Pelican pouch stretched out of shape after removal of large fish head
We have seen pelicans with large fish heads stuck in their throats. This picture shows how badly the pelican’s pouch and throat were stretched out after we removed a large fish head. It took many days for the skin to get its normal shape and strength back before the pelican could eat again.
Torn pelican pouch
This pelican’s pouch may have been cut by discarded fishing tackle or a large fish skeleton the bird tried unsuccessfully to swallow.
Lure in pelican bill
Tackle in pelican foot
Laughing gull in tackle
Another important tip is to not cut line that has gotten caught in trees or on a bird. Reel in as much line as possible, get as close to the tree before cutting line, or pull the bird in and unwrap the line or remove the hook before releasing the bird. Not only pelicans get caught up in discarded fishing tackle.
One of southwest Florida’s most amazing attributes is the abundance and splendor of nature. Whether you are fishing, kayaking, photographing, or hiking, we all depend upon each other to help keep this area a great place to be where the wild things are.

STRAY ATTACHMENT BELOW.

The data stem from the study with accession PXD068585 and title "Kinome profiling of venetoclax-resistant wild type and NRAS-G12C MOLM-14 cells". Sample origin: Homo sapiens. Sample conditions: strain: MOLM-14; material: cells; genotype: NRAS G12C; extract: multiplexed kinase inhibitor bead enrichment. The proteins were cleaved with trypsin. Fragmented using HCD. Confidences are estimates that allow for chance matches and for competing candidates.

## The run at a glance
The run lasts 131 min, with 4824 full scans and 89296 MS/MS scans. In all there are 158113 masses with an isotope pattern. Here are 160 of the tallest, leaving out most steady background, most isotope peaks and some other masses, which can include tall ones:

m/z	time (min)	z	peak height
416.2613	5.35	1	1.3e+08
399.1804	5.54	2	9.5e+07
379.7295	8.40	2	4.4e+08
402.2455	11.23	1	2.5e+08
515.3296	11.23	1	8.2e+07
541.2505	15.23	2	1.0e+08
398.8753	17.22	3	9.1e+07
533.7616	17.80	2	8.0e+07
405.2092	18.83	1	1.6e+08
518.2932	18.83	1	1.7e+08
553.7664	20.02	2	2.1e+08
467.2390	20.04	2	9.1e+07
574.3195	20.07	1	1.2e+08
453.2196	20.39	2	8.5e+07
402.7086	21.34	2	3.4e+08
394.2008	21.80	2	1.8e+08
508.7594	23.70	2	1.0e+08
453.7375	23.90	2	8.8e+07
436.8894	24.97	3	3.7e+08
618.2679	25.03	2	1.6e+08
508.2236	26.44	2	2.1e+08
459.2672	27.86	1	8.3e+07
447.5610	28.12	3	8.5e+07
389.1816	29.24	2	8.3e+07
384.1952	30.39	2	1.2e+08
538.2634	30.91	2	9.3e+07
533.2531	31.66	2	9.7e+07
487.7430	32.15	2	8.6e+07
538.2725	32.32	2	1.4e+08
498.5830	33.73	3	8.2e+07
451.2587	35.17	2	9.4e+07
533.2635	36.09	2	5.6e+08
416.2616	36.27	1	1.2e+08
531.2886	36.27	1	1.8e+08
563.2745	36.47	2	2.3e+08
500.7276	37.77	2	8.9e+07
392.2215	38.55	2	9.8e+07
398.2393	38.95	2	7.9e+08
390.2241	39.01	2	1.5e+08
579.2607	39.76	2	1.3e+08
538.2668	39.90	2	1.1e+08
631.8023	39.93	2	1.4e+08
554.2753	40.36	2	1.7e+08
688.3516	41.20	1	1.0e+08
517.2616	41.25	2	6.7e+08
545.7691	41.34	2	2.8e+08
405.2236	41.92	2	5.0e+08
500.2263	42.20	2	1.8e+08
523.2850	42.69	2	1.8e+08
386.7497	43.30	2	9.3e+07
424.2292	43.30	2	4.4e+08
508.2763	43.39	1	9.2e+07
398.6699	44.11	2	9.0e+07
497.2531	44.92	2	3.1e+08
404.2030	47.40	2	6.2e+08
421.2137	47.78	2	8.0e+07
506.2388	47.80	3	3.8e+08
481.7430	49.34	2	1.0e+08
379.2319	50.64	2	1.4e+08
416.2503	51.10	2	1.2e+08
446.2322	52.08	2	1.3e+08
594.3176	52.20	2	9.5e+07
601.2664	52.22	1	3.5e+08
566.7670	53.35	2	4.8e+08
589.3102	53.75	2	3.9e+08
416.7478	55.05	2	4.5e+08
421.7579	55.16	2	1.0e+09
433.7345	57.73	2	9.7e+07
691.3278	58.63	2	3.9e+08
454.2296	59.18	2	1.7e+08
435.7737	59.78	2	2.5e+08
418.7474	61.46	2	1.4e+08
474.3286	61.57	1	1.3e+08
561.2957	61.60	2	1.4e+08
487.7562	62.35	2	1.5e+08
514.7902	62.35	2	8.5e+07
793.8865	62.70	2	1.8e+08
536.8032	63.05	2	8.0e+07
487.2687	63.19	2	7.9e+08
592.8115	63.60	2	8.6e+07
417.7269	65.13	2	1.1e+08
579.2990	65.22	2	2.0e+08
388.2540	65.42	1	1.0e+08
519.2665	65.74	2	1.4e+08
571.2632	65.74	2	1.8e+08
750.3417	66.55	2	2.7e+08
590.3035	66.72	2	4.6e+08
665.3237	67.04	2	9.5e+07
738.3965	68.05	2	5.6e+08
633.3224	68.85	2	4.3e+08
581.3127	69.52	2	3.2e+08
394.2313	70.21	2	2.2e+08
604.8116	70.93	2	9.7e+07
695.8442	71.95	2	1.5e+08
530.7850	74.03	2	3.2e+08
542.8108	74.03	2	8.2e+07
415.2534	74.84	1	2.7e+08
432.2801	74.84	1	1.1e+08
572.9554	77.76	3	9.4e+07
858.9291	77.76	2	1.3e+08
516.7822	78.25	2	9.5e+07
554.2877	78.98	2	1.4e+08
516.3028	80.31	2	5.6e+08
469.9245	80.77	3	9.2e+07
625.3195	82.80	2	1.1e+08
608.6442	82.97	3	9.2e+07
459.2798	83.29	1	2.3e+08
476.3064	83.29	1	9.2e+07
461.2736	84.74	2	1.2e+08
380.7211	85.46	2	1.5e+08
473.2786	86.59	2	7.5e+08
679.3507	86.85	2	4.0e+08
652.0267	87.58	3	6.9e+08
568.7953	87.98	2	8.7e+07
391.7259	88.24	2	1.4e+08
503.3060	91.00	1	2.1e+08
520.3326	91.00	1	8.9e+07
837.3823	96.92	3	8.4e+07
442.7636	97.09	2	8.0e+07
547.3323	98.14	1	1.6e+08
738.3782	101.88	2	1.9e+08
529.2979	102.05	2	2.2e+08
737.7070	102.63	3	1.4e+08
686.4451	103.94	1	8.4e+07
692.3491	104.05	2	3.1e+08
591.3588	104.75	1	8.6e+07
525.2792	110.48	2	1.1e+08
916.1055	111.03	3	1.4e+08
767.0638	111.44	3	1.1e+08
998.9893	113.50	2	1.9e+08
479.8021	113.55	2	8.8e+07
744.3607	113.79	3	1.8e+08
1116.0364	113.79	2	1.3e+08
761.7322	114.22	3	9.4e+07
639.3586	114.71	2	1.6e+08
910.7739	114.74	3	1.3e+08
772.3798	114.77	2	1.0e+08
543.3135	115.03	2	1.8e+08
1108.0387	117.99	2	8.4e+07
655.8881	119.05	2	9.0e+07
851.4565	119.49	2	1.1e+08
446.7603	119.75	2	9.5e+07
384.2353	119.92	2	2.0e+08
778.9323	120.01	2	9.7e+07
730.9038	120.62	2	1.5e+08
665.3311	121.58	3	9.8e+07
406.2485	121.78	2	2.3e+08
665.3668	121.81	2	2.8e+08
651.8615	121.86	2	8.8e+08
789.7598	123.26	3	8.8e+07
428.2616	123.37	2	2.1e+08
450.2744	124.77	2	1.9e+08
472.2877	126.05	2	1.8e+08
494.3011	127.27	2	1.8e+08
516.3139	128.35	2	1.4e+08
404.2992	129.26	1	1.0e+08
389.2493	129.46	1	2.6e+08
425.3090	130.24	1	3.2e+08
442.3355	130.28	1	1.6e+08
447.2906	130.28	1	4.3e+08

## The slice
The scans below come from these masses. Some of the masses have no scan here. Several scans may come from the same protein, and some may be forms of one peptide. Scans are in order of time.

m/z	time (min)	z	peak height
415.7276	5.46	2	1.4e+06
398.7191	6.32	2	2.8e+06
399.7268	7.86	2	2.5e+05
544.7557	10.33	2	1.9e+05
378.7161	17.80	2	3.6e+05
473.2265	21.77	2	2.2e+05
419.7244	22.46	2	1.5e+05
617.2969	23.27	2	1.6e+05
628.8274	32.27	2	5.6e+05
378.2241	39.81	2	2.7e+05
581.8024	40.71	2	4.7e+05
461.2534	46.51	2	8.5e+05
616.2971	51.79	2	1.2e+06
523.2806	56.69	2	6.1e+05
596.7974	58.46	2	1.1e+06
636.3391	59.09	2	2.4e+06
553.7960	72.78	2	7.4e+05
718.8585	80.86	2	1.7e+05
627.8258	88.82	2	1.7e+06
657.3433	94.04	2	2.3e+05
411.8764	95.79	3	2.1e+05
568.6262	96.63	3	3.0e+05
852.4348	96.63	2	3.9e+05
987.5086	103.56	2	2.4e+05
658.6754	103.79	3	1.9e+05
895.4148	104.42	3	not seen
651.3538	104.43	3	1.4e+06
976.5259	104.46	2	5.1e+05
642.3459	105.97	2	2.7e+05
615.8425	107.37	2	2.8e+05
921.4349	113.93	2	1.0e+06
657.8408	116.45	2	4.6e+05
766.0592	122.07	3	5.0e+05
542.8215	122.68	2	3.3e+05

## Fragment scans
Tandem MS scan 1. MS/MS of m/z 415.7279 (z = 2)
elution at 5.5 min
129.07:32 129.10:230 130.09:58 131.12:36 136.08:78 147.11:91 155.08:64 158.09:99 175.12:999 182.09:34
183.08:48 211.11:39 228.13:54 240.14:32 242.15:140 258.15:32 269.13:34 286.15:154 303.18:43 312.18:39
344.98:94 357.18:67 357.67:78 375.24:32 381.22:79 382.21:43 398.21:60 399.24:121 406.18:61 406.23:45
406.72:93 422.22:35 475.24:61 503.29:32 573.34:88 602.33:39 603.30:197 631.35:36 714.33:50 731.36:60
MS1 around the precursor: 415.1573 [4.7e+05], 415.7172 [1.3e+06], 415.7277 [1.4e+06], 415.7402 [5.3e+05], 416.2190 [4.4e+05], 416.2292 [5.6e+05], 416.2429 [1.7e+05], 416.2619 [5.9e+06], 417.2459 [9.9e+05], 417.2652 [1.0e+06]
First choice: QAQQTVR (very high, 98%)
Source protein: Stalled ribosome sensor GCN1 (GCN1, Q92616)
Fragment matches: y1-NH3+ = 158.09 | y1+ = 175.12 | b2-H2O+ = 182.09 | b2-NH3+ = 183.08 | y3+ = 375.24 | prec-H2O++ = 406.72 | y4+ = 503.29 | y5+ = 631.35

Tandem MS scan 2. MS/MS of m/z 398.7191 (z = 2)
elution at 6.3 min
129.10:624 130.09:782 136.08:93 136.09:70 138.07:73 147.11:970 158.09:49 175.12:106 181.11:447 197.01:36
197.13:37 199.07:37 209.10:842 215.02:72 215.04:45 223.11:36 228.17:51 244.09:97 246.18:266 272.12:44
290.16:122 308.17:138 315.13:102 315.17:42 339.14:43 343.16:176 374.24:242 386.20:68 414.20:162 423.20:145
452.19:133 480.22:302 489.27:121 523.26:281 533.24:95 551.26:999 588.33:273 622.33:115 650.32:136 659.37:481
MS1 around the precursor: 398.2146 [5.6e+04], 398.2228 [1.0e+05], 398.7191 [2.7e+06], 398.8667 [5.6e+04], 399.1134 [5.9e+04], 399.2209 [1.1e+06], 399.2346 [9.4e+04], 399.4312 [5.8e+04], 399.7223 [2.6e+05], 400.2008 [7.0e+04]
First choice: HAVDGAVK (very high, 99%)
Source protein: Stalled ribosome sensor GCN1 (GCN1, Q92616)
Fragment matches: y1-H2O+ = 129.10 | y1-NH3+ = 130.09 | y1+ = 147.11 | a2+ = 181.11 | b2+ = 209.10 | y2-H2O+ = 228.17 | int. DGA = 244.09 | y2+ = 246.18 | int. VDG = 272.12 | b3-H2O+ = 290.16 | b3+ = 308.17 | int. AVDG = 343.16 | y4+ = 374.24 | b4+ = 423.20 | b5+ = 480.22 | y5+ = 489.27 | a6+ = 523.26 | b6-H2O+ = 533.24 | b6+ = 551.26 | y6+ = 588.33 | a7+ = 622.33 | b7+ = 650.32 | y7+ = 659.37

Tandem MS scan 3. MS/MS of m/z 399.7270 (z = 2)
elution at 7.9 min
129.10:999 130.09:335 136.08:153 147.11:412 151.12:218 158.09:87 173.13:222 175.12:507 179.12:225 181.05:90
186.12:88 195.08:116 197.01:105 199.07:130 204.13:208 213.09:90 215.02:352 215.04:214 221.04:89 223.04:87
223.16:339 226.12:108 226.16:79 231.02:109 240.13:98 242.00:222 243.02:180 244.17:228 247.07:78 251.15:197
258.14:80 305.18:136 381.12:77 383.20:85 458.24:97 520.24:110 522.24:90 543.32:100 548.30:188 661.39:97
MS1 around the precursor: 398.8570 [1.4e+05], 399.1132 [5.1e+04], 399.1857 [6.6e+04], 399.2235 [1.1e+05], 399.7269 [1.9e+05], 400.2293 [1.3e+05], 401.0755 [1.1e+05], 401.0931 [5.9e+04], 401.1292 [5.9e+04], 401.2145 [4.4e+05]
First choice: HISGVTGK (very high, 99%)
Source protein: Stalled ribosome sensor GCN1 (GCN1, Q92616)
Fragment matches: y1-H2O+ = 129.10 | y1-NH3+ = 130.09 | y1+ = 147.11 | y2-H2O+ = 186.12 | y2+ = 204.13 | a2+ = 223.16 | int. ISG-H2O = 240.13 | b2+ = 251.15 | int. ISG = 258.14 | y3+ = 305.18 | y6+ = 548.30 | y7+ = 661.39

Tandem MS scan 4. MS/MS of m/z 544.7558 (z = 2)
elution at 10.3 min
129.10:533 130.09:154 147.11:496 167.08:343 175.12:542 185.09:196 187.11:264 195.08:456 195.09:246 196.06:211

Peace River Wildlife Center admitted an American White Pelican on January 5, 2015. He was brought to us by one of our senior rescuers, Mark Kramer. (Not that Mark is a senior citizen. Remember back in school when being a “senior” was a good thing?) This young man (by southwest Florida standards, at least) has been rescuing injured birds for us since 2002. He is one of our only volunteers who makes aquatic rescues, going out on his 14-foot Caribe rigid inflatable boat to get pelicans in distress out on Charlotte Harbour.
Mark and his wife Martha use fish to coax a hungry bird that has not been able to feed itself because of its injuries. Unfortunately, this technique also attracts hungry juvenile pelicans who are just too dumb and lazy to find their own lunch. When I classify these birds as dumb and lazy, please understand that I mean them no disrespect. I am fully aware that the dumbest and laziest animal species on this planet is unquestionably man. (Well, I am anyway.) We have a diagnosis for this condition—DBS: Dumb Baby Syndrome.